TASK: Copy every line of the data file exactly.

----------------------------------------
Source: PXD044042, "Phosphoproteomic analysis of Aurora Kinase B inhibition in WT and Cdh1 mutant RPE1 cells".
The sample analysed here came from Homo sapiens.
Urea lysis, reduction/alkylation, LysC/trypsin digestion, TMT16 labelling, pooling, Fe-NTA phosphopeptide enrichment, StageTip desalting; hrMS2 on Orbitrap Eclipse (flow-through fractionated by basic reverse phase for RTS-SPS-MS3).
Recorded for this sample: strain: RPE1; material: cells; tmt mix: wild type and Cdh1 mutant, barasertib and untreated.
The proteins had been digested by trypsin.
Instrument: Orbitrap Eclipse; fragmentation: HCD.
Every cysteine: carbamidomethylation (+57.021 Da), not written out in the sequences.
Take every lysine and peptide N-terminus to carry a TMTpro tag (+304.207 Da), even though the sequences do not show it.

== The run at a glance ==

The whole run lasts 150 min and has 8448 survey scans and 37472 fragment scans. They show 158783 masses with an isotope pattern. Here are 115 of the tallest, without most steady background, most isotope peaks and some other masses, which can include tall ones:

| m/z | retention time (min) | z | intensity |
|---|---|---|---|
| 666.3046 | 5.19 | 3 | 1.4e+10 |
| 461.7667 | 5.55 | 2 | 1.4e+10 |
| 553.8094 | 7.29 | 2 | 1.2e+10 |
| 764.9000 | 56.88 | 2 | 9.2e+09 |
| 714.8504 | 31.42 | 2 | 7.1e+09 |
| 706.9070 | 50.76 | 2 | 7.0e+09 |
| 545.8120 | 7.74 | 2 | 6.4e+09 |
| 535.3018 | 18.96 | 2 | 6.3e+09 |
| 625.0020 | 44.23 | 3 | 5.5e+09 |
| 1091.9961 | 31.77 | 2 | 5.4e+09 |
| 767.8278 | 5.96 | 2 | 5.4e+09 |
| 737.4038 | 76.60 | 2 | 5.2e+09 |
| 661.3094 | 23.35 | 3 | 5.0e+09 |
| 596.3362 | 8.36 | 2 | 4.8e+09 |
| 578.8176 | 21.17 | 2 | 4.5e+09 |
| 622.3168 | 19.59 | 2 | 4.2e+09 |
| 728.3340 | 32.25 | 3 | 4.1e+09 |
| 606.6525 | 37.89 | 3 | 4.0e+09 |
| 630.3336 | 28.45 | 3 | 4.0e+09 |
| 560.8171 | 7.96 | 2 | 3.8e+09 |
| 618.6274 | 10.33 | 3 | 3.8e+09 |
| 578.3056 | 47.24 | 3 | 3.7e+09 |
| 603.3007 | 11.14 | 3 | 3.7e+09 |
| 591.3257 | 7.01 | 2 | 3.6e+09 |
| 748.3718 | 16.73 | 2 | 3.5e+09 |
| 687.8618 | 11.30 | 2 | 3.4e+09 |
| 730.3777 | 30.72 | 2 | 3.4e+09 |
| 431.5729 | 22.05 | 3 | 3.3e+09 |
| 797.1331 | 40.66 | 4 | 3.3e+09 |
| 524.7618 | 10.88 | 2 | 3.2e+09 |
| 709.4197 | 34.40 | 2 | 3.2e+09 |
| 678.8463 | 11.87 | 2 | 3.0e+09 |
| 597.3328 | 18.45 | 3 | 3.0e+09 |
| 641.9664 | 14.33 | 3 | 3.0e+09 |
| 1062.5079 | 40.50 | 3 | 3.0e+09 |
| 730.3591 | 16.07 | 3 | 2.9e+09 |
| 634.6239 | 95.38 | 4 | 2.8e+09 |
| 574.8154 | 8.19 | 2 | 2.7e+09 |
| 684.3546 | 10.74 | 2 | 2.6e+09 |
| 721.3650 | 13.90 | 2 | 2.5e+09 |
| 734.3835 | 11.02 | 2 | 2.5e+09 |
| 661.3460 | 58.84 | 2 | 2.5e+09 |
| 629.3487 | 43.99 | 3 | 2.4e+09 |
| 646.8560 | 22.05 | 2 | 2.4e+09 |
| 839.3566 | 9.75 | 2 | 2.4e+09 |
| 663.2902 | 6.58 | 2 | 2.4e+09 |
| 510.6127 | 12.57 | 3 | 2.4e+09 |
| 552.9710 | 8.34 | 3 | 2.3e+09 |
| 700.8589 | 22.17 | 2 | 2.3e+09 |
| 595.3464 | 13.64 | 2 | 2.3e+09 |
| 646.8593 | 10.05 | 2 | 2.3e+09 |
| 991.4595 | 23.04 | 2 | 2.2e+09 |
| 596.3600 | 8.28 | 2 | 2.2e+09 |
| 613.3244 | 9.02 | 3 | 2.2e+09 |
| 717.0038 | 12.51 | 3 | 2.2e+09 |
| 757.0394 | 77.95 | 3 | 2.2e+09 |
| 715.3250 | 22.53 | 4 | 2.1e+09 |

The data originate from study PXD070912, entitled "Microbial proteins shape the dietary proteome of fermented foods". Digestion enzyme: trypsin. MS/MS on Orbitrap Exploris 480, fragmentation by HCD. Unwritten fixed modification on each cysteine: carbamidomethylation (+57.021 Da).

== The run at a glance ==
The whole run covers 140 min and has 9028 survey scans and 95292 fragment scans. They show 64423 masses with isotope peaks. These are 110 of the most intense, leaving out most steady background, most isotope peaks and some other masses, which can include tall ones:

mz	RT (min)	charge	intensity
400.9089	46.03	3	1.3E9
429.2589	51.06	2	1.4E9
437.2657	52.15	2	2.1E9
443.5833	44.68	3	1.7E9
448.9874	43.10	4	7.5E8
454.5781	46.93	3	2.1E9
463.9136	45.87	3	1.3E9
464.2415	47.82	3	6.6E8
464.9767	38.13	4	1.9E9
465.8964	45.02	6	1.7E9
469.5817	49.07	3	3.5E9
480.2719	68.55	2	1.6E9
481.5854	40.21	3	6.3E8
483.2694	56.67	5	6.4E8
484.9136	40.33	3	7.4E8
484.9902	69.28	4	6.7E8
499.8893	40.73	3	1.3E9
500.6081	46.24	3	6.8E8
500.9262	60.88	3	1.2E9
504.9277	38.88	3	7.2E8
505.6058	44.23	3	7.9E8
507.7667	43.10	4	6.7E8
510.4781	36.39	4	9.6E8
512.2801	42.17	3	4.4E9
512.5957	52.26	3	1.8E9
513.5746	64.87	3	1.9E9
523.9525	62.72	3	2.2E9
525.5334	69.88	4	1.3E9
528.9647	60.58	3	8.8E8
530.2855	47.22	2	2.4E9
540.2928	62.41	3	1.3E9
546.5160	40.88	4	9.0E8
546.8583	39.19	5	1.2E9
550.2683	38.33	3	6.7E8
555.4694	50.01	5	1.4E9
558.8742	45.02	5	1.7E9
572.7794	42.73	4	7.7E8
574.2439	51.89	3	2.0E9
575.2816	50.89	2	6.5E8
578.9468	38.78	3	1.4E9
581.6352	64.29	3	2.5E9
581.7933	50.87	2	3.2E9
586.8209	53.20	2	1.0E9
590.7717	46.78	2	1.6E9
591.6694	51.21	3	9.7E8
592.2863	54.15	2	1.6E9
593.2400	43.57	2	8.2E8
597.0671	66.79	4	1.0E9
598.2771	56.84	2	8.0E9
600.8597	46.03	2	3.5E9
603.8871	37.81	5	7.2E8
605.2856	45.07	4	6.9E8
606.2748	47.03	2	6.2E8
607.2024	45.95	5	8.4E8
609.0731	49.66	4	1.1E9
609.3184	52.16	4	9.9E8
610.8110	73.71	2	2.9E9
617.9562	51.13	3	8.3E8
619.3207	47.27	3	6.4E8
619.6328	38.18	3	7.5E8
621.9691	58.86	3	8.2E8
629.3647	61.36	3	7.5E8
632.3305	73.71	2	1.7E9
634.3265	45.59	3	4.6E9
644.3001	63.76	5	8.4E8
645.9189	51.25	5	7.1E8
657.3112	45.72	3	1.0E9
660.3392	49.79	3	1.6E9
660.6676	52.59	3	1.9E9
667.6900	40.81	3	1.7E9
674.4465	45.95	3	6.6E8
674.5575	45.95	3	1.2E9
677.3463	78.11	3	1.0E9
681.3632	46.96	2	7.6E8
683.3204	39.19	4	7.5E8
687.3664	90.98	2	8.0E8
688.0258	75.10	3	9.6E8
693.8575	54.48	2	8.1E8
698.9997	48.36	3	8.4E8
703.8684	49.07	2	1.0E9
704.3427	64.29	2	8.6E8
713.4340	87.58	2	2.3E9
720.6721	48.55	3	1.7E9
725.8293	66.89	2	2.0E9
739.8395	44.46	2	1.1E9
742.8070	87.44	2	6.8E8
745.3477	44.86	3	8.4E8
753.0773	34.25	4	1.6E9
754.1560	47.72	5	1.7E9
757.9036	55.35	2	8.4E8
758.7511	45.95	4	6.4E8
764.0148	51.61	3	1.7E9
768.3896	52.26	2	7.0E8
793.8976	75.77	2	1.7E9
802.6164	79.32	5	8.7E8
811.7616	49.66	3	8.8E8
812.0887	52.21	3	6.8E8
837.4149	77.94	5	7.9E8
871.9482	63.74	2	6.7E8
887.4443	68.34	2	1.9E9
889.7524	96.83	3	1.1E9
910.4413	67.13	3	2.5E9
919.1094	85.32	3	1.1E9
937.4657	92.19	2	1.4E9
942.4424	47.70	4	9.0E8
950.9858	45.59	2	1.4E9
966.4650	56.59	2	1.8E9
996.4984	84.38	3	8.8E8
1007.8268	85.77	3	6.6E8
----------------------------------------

Source: PXD044042, "Phosphoproteomic analysis of Aurora Kinase B inhibition in WT and Cdh1 mutant RPE1 cells".
The sample analysed here came from Homo sapiens.
Urea lysis, reduction/alkylation, LysC/trypsin digestion, TMT16 labelling, pooling, Fe-NTA phosphopeptide enrichment, StageTip desalting; hrMS2 on Orbitrap Eclipse (flow-through fractionated by basic reverse phase for RTS-SPS-MS3).
Recorded for this sample: strain: RPE1; material: cells; tmt mix: wild type and Cdh1 mutant, barasertib and untreated.
The proteins had been digested by trypsin.
Instrument: Orbitrap Eclipse; fragmentation: HCD.
Every cysteine: carbamidomethylation (+57.021 Da), not written out in the sequences.
Take every lysine and peptide N-terminus to carry a TMTpro tag (+304.207 Da), even though the sequences do not show it.

== The run at a glance ==

The whole run lasts 150 min and has 8448 survey scans and 37472 fragment scans. They show 158783 masses with an isotope pattern. Here are 115 of the tallest, without most steady background, most isotope peaks and some other masses, which can include tall ones:

| m/z | retention time (min) | z | intensity |
|---|---|---|---|
| 666.3046 | 5.19 | 3 | 1.4e+10 |
| 461.7667 | 5.55 | 2 | 1.4e+10 |
| 553.8094 | 7.29 | 2 | 1.2e+10 |
| 764.9000 | 56.88 | 2 | 9.2e+09 |
| 714.8504 | 31.42 | 2 | 7.1e+09 |
| 706.9070 | 50.76 | 2 | 7.0e+09 |
| 545.8120 | 7.74 | 2 | 6.4e+09 |
| 535.3018 | 18.96 | 2 | 6.3e+09 |
| 625.0020 | 44.23 | 3 | 5.5e+09 |
| 1091.9961 | 31.77 | 2 | 5.4e+09 |
| 767.8278 | 5.96 | 2 | 5.4e+09 |
| 737.4038 | 76.60 | 2 | 5.2e+09 |
| 661.3094 | 23.35 | 3 | 5.0e+09 |
| 596.3362 | 8.36 | 2 | 4.8e+09 |
| 578.8176 | 21.17 | 2 | 4.5e+09 |
| 622.3168 | 19.59 | 2 | 4.2e+09 |
| 728.3340 | 32.25 | 3 | 4.1e+09 |
| 606.6525 | 37.89 | 3 | 4.0e+09 |
| 630.3336 | 28.45 | 3 | 4.0e+09 |
| 560.8171 | 7.96 | 2 | 3.8e+09 |
| 618.6274 | 10.33 | 3 | 3.8e+09 |
| 578.3056 | 47.24 | 3 | 3.7e+09 |
| 603.3007 | 11.14 | 3 | 3.7e+09 |
| 591.3257 | 7.01 | 2 | 3.6e+09 |
| 748.3718 | 16.73 | 2 | 3.5e+09 |
| 687.8618 | 11.30 | 2 | 3.4e+09 |
| 730.3777 | 30.72 | 2 | 3.4e+09 |
| 431.5729 | 22.05 | 3 | 3.3e+09 |
| 797.1331 | 40.66 | 4 | 3.3e+09 |
| 524.7618 | 10.88 | 2 | 3.2e+09 |
| 709.4197 | 34.40 | 2 | 3.2e+09 |
| 678.8463 | 11.87 | 2 | 3.0e+09 |
| 597.3328 | 18.45 | 3 | 3.0e+09 |
| 641.9664 | 14.33 | 3 | 3.0e+09 |
| 1062.5079 | 40.50 | 3 | 3.0e+09 |
| 730.3591 | 16.07 | 3 | 2.9e+09 |
| 634.6239 | 95.38 | 4 | 2.8e+09 |
| 574.8154 | 8.19 | 2 | 2.7e+09 |
| 684.3546 | 10.74 | 2 | 2.6e+09 |
| 721.3650 | 13.90 | 2 | 2.5e+09 |
| 734.3835 | 11.02 | 2 | 2.5e+09 |
| 661.3460 | 58.84 | 2 | 2.5e+09 |
| 629.3487 | 43.99 | 3 | 2.4e+09 |
| 646.8560 | 22.05 | 2 | 2.4e+09 |
| 839.3566 | 9.75 | 2 | 2.4e+09 |
| 663.2902 | 6.58 | 2 | 2.4e+09 |
| 510.6127 | 12.57 | 3 | 2.4e+09 |
| 552.9710 | 8.34 | 3 | 2.3e+09 |
| 700.8589 | 22.17 | 2 | 2.3e+09 |
| 595.3464 | 13.64 | 2 | 2.3e+09 |
| 646.8593 | 10.05 | 2 | 2.3e+09 |
| 991.4595 | 23.04 | 2 | 2.2e+09 |
| 596.3600 | 8.28 | 2 | 2.2e+09 |
| 613.3244 | 9.02 | 3 | 2.2e+09 |
| 717.0038 | 12.51 | 3 | 2.2e+09 |
| 757.0394 | 77.95 | 3 | 2.2e+09 |
| 715.3250 | 22.53 | 4 | 2.1e+09 |

The data originate from study PXD070912, entitled "Microbial proteins shape the dietary proteome of fermented foods". Digestion enzyme: trypsin. MS/MS on Orbitrap Exploris 480, fragmentation by HCD. Unwritten fixed modification on each cysteine: carbamidomethylation (+57.021 Da).

== The run at a glance ==
The whole run covers 140 min and has 9028 survey scans and 95292 fragment scans. They show 64423 masses with isotope peaks. These are 110 of the most intense, leaving out most steady background, most isotope peaks and some other masses, which can include tall ones:

mz	RT (min)	charge	intensity
400.9089	46.03	3	1.3E9
429.2589	51.06	2	1.4E9
437.2657	52.15	2	2.1E9
443.5833	44.68	3	1.7E9
448.9874	43.10	4	7.5E8
454.5781	46.93	3	2.1E9
463.9136	45.87	3	1.3E9
464.2415	47.82	3	6.6E8
464.9767	38.13	4	1.9E9
465.8964	45.02	6	1.7E9
469.5817	49.07	3	3.5E9
480.2719	68.55	2	1.6E9
481.5854	40.21	3	6.3E8
483.2694	56.67	5	6.4E8
484.9136	40.33	3	7.4E8
484.9902	69.28	4	6.7E8
499.8893	40.73	3	1.3E9
500.6081	46.24	3	6.8E8
500.9262	60.88	3	1.2E9
504.9277	38.88	3	7.2E8
505.6058	44.23	3	7.9E8
507.7667	43.10	4	6.7E8
510.4781	36.39	4	9.6E8
512.2801	42.17	3	4.4E9
512.5957	52.26	3	1.8E9
513.5746	64.87	3	1.9E9
523.9525	62.72	3	2.2E9
525.5334	69.88	4	1.3E9
528.9647	60.58	3	8.8E8
530.2855	47.22	2	2.4E9
540.2928	62.41	3	1.3E9
546.5160	40.88	4	9.0E8
546.8583	39.19	5	1.2E9
550.2683	38.33	3	6.7E8
555.4694	50.01	5	1.4E9
558.8742	45.02	5	1.7E9
572.7794	42.73	4	7.7E8
574.2439	51.89	3	2.0E9
575.2816	50.89	2	6.5E8
578.9468	38.78	3	1.4E9
581.6352	64.29	3	2.5E9
581.7933	50.87	2	3.2E9
586.8209	53.20	2	1.0E9
590.7717	46.78	2	1.6E9
591.6694	51.21	3	9.7E8
592.2863	54.15	2	1.6E9
593.2400	43.57	2	8.2E8
597.0671	66.79	4	1.0E9
598.2771	56.84	2	8.0E9
600.8597	46.03	2	3.5E9
603.8871	37.81	5	7.2E8
605.2856	45.07	4	6.9E8
606.2748	47.03	2	6.2E8
607.2024	45.95	5	8.4E8
609.0731	49.66	4	1.1E9
609.3184	52.16	4	9.9E8
610.8110	73.71	2	2.9E9
617.9562	51.13	3	8.3E8
619.3207	47.27	3	6.4E8
619.6328	38.18	3	7.5E8
621.9691	58.86	3	8.2E8
629.3647	61.36	3	7.5E8
632.3305	73.71	2	1.7E9
634.3265	45.59	3	4.6E9
644.3001	63.76	5	8.4E8
645.9189	51.25	5	7.1E8
657.3112	45.72	3	1.0E9
660.3392	49.79	3	1.6E9
660.6676	52.59	3	1.9E9
667.6900	40.81	3	1.7E9
674.4465	45.95	3	6.6E8
674.5575	45.95	3	1.2E9
677.3463	78.11	3	1.0E9
681.3632	46.96	2	7.6E8
683.3204	39.19	4	7.5E8
687.3664	90.98	2	8.0E8
688.0258	75.10	3	9.6E8
693.8575	54.48	2	8.1E8
698.9997	48.36	3	8.4E8
703.8684	49.07	2	1.0E9
704.3427	64.29	2	8.6E8
713.4340	87.58	2	2.3E9
720.6721	48.55	3	1.7E9
725.8293	66.89	2	2.0E9
739.8395	44.46	2	1.1E9
742.8070	87.44	2	6.8E8
745.3477	44.86	3	8.4E8
753.0773	34.25	4	1.6E9
754.1560	47.72	5	1.7E9
757.9036	55.35	2	8.4E8
758.7511	45.95	4	6.4E8
764.0148	51.61	3	1.7E9
768.3896	52.26	2	7.0E8
793.8976	75.77	2	1.7E9
802.6164	79.32	5	8.7E8
811.7616	49.66	3	8.8E8
812.0887	52.21	3	6.8E8
837.4149	77.94	5	7.9E8
871.9482	63.74	2	6.7E8
887.4443	68.34	2	1.9E9
889.7524	96.83	3	1.1E9
910.4413	67.13	3	2.5E9
919.1094	85.32	3	1.1E9
937.4657	92.19	2	1.4E9
942.4424	47.70	4	9.0E8
950.9858	45.59	2	1.4E9
966.4650	56.59	2	1.8E9
996.4984	84.38	3	8.8E8
1007.8268	85.77	3	6.6E8